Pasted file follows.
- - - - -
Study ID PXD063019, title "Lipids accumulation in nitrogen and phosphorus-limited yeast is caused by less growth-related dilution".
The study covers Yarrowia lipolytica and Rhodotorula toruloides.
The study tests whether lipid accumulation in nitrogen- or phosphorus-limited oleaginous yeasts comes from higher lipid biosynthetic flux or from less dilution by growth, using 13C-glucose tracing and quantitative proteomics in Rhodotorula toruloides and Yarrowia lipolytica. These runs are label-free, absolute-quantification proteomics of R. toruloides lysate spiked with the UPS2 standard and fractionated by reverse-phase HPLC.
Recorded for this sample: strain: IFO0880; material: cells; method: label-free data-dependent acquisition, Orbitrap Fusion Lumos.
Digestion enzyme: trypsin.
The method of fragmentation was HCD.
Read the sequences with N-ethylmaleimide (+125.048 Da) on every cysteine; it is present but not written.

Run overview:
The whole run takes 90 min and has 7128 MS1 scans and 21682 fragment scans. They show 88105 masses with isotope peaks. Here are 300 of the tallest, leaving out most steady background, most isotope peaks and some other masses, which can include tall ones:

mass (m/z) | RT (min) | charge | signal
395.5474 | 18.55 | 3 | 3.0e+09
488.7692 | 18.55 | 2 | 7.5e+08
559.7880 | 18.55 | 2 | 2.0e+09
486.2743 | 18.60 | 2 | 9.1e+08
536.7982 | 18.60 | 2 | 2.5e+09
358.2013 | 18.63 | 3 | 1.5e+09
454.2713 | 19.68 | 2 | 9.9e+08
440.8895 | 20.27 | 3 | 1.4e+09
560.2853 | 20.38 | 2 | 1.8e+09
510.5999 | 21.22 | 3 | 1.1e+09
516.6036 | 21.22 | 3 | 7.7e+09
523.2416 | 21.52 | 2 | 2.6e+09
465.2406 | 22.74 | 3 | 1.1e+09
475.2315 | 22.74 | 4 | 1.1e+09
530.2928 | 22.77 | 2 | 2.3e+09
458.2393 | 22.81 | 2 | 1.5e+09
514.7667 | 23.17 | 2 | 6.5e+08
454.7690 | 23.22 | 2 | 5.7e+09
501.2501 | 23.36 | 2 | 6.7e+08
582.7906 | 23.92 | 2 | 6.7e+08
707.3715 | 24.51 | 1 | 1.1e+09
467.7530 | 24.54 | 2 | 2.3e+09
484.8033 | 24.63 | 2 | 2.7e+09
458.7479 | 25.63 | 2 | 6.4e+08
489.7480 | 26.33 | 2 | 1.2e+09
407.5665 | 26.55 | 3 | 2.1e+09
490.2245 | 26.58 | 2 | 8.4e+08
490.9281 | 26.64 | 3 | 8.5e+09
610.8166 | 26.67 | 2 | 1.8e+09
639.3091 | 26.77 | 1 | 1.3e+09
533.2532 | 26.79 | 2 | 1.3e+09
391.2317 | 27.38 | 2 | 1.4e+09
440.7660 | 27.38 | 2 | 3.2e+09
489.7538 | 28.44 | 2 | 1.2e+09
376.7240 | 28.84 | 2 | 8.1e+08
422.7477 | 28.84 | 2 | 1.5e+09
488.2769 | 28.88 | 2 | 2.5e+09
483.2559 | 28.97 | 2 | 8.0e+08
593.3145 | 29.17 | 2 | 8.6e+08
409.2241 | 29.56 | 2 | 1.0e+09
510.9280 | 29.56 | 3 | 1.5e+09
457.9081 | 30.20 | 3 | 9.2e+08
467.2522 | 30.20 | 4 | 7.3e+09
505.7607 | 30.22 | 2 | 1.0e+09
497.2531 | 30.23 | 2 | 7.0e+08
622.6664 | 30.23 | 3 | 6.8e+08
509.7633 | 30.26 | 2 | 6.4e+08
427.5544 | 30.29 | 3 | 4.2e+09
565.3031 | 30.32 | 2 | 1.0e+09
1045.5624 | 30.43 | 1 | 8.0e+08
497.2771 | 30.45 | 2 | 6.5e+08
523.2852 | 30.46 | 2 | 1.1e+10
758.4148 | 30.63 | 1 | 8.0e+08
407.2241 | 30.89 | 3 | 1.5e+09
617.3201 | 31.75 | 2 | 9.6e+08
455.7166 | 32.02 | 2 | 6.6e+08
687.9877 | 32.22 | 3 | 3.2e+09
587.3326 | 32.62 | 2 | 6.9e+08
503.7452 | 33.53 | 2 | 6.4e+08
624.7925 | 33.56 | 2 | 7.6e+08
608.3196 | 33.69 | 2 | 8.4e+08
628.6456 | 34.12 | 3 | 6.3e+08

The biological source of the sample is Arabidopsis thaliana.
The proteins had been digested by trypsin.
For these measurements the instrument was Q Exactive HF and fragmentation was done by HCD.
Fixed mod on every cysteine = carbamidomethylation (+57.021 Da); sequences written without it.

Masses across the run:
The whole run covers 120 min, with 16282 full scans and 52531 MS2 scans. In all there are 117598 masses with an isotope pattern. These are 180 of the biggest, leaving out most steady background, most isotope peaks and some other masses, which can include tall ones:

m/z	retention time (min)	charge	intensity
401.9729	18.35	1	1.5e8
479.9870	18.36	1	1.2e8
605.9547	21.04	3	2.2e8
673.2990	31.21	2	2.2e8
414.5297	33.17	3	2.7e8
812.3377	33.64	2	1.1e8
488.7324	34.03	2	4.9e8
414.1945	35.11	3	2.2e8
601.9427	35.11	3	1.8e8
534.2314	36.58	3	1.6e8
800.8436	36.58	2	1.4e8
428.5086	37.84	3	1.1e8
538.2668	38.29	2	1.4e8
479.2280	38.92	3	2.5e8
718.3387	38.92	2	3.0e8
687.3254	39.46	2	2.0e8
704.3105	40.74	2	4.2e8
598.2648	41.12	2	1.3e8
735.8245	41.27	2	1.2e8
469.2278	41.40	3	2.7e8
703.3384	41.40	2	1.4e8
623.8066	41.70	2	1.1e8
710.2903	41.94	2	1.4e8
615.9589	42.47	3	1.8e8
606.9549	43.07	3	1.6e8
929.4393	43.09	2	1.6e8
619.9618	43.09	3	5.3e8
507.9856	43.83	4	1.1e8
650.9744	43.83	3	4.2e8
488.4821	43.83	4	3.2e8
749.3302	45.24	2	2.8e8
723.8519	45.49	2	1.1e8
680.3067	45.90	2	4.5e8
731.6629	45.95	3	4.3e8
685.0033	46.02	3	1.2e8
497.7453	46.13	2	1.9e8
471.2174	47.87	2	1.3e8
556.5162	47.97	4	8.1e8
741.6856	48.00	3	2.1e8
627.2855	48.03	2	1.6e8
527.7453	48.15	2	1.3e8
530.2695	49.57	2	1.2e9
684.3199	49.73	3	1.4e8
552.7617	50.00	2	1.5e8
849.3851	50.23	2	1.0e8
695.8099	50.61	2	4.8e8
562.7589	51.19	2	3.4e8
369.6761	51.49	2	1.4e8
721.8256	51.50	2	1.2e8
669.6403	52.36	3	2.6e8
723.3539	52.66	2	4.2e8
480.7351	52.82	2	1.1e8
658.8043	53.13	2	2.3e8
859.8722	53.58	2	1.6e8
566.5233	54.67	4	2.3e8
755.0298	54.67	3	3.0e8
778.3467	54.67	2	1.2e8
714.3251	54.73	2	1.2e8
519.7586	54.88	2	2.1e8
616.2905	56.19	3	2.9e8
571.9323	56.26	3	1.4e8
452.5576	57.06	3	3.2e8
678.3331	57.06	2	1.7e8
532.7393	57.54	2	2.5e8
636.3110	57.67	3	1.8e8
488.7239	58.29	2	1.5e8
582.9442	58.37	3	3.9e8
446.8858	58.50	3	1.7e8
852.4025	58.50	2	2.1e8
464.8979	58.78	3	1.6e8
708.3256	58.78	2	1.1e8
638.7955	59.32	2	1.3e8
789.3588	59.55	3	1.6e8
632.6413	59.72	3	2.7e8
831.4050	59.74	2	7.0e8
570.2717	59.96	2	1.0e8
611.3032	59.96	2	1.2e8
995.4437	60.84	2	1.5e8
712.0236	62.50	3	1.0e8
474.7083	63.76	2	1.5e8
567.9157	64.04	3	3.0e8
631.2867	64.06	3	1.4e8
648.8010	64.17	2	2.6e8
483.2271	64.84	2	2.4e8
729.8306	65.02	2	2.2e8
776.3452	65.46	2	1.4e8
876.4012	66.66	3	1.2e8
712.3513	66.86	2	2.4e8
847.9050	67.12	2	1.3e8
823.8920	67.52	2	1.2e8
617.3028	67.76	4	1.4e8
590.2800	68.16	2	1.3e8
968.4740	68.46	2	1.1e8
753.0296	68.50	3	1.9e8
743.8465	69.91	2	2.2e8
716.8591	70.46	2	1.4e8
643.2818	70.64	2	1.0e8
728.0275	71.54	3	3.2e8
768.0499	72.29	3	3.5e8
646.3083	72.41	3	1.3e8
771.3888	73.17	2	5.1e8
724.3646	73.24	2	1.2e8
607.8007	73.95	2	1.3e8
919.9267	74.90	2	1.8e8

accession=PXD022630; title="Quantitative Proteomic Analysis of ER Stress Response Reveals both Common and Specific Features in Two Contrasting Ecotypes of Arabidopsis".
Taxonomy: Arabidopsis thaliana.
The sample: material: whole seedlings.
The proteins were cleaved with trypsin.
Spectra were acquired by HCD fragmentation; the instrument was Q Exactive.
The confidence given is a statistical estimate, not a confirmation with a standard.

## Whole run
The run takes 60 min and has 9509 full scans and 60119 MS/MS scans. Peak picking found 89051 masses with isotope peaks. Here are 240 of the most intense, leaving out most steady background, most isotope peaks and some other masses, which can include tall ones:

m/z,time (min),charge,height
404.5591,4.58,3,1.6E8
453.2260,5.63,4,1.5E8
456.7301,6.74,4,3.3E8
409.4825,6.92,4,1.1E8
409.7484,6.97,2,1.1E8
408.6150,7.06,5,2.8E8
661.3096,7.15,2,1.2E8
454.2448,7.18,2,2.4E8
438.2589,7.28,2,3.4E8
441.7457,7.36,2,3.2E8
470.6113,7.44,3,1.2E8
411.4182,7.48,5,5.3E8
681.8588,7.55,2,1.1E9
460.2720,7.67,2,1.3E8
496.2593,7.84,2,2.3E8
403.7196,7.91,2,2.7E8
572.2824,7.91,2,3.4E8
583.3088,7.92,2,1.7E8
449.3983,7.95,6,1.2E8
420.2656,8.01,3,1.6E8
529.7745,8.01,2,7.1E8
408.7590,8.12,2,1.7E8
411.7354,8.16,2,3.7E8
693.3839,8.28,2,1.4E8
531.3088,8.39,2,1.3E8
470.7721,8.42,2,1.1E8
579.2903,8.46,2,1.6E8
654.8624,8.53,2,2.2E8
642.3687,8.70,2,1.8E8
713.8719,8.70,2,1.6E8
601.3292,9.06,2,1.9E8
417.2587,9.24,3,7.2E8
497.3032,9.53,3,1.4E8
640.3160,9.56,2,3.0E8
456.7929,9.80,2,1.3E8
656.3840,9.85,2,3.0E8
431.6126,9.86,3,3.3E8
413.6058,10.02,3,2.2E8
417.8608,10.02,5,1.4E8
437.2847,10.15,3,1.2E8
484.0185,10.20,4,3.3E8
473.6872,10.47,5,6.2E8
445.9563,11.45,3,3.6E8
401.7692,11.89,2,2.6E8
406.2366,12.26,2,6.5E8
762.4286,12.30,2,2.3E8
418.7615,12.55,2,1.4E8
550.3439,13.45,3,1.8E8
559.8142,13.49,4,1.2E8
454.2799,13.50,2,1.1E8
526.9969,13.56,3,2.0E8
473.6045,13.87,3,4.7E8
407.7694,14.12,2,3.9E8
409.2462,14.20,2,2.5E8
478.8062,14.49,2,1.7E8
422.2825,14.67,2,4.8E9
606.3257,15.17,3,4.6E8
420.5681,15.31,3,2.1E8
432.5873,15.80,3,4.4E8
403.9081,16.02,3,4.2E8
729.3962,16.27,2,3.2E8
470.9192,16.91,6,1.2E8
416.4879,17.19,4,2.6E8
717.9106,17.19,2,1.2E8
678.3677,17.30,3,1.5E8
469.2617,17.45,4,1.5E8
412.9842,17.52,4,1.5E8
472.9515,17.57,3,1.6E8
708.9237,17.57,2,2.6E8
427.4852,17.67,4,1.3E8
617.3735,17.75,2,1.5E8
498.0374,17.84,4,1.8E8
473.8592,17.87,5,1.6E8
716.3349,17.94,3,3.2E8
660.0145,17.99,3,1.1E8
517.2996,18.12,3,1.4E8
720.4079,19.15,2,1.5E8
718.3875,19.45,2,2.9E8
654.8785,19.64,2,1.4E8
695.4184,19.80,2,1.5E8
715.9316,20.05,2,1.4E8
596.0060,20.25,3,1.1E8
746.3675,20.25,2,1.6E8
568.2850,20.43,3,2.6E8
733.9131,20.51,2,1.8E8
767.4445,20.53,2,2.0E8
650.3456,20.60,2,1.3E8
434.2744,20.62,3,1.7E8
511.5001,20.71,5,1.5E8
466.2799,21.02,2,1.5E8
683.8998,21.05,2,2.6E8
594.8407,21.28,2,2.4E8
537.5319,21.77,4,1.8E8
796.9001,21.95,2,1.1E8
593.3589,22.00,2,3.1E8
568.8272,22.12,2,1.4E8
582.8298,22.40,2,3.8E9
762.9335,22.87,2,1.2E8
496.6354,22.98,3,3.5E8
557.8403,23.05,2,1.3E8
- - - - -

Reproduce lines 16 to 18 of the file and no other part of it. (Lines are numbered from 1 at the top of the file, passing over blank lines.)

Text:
358.2013 | 18.63 | 3 | 1.5e+09
454.2713 | 19.68 | 2 | 9.9e+08
440.8895 | 20.27 | 3 | 1.4e+09